So it would seem 3V3-5V0 -> 1V8 -> Clock -> 1V0 -> ROM. The one thing I did find is RST_N goes high ~30 microseconds after 3V3 is good. That's the core booting from OTP. VSUP on this board is 5V0 and VDD_IO is 3V3.
« Last Edit: November 12, 2019, 07:19:27 am by maginnovision »
 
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Offline mark03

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Re: XMOS boot question
« Reply #2 on: November 12, 2019, 08:41:01 pm »
Thanks.  So it sounds like the bucks are both driven from an internal RC oscillator.  I'm surprised the "core" can boot before the core voltage is available.  Perhaps there is an internal linear regulator to bridge the part until the DC-DC supplies are stable?

Anyway, it sounds like there is not much else to check.  If the DC-DC stuff is dead, the part is dead, apparently.  Replacements are ~ $16 at digikey, it's a BGA, and I'm already $50 in the hole, so I think I'll chalk this one up to poor judgment  :-BROKE
 

Offline maginnovision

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Re: XMOS boot question
« Reply #3 on: November 13, 2019, 07:06:19 am »
Yea, it's probably not worth it. I think the idea with the xs1 parts was to offer a lot on chip. So it takes common 5v0 or 3v3 at input and generates core voltages with couple of passives, on chip reset supervisor, has an ADC, internal crystal drive... All things missing from xs2 parts(and xvf as far as I know). So now the chips require more attention to detail but when most stuff that will fail is external you can actually repair them. Oh well, hopefully you have better luck with future purchases.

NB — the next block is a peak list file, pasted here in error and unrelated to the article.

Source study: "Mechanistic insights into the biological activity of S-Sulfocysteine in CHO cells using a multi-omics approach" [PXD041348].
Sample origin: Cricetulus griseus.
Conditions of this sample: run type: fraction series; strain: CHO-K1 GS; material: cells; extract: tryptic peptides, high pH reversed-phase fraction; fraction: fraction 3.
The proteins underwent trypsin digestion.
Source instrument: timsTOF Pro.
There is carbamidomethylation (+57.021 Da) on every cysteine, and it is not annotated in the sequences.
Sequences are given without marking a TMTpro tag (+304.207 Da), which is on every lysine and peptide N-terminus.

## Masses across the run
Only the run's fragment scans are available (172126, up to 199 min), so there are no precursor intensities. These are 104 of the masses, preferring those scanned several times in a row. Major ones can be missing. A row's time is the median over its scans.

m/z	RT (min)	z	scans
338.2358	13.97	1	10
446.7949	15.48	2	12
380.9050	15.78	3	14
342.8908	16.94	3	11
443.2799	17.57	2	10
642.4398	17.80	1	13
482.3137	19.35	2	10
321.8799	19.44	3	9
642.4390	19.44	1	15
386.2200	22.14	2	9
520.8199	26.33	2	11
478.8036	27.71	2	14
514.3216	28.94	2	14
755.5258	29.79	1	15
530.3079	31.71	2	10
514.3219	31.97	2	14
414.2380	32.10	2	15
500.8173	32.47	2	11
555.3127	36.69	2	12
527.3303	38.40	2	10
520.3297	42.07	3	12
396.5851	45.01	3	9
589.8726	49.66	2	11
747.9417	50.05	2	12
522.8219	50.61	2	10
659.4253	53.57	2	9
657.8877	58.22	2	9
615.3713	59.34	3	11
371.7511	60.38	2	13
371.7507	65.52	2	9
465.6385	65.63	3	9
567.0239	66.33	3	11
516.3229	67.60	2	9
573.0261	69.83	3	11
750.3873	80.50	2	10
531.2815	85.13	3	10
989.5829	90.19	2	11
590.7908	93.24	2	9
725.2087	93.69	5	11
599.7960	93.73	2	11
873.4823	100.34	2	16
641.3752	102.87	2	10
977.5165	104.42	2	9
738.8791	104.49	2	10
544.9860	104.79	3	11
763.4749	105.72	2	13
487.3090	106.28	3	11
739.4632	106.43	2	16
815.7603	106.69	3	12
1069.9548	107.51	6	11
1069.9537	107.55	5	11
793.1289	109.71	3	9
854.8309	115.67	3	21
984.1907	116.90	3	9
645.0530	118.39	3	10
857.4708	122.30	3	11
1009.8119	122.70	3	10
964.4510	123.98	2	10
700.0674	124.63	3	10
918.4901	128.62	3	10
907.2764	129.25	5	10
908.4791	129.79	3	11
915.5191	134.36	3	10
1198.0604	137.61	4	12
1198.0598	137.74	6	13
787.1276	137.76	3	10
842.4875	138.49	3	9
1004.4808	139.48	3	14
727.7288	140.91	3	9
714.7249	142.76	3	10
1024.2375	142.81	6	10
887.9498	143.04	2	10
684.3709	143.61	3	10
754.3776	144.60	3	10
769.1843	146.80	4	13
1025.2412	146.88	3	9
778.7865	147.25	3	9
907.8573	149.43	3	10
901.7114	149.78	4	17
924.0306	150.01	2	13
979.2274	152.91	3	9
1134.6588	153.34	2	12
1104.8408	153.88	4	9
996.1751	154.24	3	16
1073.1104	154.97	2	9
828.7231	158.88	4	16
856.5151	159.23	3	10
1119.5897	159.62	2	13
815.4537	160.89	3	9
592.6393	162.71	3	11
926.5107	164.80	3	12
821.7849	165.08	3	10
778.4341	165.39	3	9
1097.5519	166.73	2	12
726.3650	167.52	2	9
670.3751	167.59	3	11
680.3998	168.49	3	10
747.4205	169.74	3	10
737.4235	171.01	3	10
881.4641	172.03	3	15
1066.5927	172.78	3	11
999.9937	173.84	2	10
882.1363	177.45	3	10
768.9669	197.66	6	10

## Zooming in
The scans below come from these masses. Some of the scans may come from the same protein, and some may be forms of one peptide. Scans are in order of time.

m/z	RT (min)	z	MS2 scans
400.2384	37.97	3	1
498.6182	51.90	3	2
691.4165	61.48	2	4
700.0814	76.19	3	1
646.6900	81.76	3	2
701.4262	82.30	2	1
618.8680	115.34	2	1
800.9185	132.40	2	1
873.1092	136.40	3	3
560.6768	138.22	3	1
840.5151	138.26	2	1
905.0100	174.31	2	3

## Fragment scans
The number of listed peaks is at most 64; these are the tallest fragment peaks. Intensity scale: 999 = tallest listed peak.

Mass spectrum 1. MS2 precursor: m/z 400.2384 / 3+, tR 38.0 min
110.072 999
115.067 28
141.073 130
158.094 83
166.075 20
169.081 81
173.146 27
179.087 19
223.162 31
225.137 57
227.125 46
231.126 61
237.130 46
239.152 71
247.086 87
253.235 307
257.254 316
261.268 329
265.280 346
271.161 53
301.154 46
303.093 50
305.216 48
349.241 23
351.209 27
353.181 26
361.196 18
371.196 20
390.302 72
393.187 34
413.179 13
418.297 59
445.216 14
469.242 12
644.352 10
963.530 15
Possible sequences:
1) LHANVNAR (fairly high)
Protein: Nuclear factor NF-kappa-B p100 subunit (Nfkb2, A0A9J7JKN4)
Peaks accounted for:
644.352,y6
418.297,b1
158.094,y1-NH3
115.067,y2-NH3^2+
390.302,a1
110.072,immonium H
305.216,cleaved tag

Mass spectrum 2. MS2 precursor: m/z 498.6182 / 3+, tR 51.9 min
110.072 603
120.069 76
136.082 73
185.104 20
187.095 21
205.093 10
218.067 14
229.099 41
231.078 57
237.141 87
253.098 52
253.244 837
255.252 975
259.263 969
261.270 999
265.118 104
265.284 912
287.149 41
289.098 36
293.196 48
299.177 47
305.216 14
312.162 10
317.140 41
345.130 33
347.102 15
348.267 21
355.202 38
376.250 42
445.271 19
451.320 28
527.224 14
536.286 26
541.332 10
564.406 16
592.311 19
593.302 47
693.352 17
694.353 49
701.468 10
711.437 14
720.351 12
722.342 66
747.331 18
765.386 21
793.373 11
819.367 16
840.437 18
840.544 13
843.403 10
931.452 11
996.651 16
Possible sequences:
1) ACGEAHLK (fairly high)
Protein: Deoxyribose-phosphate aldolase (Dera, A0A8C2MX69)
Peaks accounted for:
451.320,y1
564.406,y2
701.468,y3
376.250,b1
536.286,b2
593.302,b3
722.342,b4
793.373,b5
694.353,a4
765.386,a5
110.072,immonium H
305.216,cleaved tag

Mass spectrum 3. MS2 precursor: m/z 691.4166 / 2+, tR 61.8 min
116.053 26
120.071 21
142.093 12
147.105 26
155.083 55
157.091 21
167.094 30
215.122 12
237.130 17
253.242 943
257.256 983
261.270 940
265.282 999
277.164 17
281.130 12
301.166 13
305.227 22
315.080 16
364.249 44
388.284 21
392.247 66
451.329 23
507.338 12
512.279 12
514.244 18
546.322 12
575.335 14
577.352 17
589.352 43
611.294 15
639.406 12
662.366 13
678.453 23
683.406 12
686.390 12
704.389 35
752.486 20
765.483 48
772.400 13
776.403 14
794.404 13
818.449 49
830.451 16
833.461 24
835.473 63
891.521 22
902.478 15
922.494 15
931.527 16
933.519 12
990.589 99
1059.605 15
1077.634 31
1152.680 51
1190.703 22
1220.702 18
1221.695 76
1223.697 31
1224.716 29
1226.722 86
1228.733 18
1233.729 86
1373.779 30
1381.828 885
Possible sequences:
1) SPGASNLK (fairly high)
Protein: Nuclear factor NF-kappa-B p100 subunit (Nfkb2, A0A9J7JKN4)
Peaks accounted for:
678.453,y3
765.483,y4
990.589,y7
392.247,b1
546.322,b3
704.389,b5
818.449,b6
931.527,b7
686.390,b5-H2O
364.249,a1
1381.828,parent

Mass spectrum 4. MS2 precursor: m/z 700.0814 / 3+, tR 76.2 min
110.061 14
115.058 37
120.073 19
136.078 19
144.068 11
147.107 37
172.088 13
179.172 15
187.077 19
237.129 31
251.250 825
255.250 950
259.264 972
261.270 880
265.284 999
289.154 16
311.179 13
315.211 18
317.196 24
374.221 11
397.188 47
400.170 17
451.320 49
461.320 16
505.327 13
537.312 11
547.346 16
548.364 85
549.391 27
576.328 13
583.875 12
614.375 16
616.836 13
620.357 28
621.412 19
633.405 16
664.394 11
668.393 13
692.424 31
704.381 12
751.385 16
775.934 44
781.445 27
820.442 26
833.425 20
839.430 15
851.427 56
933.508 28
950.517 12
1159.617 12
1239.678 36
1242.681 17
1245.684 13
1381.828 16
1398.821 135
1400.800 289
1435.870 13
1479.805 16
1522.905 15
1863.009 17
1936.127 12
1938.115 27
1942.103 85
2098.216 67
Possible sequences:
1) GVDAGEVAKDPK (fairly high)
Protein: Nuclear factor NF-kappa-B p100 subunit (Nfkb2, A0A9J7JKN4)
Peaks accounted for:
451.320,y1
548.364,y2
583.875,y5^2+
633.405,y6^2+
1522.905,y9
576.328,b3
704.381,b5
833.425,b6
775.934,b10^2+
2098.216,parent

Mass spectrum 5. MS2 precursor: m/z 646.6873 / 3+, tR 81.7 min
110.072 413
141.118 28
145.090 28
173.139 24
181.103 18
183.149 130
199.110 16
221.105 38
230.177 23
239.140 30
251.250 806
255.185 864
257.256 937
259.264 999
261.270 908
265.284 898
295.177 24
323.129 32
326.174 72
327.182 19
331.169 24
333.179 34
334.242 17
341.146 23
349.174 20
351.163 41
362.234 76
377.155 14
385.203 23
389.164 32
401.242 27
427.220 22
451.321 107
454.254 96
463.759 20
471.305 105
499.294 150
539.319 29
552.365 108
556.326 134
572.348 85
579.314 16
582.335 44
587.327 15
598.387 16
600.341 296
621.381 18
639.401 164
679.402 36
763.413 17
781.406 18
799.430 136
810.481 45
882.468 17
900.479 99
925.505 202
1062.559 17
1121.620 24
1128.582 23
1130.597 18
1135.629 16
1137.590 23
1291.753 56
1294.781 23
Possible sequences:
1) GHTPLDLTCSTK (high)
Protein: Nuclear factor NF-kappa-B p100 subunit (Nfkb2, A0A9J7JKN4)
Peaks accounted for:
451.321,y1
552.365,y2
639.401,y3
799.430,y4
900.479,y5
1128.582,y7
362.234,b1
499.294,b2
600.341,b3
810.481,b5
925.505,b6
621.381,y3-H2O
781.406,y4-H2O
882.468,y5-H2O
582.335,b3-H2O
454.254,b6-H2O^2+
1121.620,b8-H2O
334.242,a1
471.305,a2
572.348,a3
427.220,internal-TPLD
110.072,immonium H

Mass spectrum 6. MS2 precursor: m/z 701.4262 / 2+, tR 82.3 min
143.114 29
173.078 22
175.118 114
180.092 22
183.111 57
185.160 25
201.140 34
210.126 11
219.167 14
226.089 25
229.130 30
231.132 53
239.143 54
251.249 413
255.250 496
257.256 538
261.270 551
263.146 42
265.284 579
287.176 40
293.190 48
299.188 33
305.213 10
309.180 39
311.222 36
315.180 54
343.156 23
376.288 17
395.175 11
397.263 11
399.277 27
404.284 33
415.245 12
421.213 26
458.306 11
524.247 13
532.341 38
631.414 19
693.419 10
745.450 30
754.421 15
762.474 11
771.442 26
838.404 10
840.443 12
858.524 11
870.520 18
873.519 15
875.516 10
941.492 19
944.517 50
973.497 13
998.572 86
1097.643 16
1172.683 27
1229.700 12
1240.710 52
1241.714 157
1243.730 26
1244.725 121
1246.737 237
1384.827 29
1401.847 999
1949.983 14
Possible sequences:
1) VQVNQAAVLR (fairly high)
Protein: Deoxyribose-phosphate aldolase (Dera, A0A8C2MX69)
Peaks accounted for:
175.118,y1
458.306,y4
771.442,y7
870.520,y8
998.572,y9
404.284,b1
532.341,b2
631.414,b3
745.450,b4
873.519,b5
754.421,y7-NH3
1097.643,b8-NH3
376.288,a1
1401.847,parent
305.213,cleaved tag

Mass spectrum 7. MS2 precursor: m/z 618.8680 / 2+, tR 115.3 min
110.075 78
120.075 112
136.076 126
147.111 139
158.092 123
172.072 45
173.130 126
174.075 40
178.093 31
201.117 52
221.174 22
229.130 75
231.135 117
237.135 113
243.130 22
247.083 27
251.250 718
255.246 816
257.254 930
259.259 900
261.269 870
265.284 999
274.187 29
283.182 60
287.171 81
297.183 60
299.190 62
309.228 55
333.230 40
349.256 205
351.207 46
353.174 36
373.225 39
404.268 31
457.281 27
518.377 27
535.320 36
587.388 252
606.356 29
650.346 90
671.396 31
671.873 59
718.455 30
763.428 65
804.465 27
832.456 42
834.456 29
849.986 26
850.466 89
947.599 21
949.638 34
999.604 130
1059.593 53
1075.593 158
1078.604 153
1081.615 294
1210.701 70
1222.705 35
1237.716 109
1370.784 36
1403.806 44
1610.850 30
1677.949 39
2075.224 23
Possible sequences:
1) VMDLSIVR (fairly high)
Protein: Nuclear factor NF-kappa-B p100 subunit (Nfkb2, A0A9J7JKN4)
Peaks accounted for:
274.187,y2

Offline Ferrograph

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Re: XMOS boot question
« Reply #4 on: May 22, 2020, 04:16:36 pm »
Hi Did you even get to the bottom of this?

I have exact same UMC404HD but the XMOS is cooked (visibly too) - possibly due to the gottcha power connector on these being reverse polarity.

It looks like there is external flash on the PCB so Im hoping it will boot from that. Got a chip on its way.
 

Offline mark03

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Re: XMOS boot question
« Reply #5 on: May 23, 2020, 03:06:10 am »
No, I decided to scrap the thing for parts.  Spending any more time just wasn't worth it.  I see these boxes are now going for $200+, probably going to folks with fancy home videoconferencing setups.  I'll wait and pick one up when they drop below $100 again.
 

Offline MarviN_SSA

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Re: XMOS boot question
« Reply #6 on: October 20, 2020, 02:08:24 am »
Hi Did you even get to the bottom of this?

I have exact same UMC404HD but the XMOS is cooked (visibly too) - possibly due to the gottcha power connector on these being reverse polarity.

It looks like there is external flash on the PCB so Im hoping it will boot from that. Got a chip on its way.

Hi Mate, did you got it fixed? I`m facing the same here in brazil and i can`t find a place to buy this chip, can you help me with that? Thanks in advance!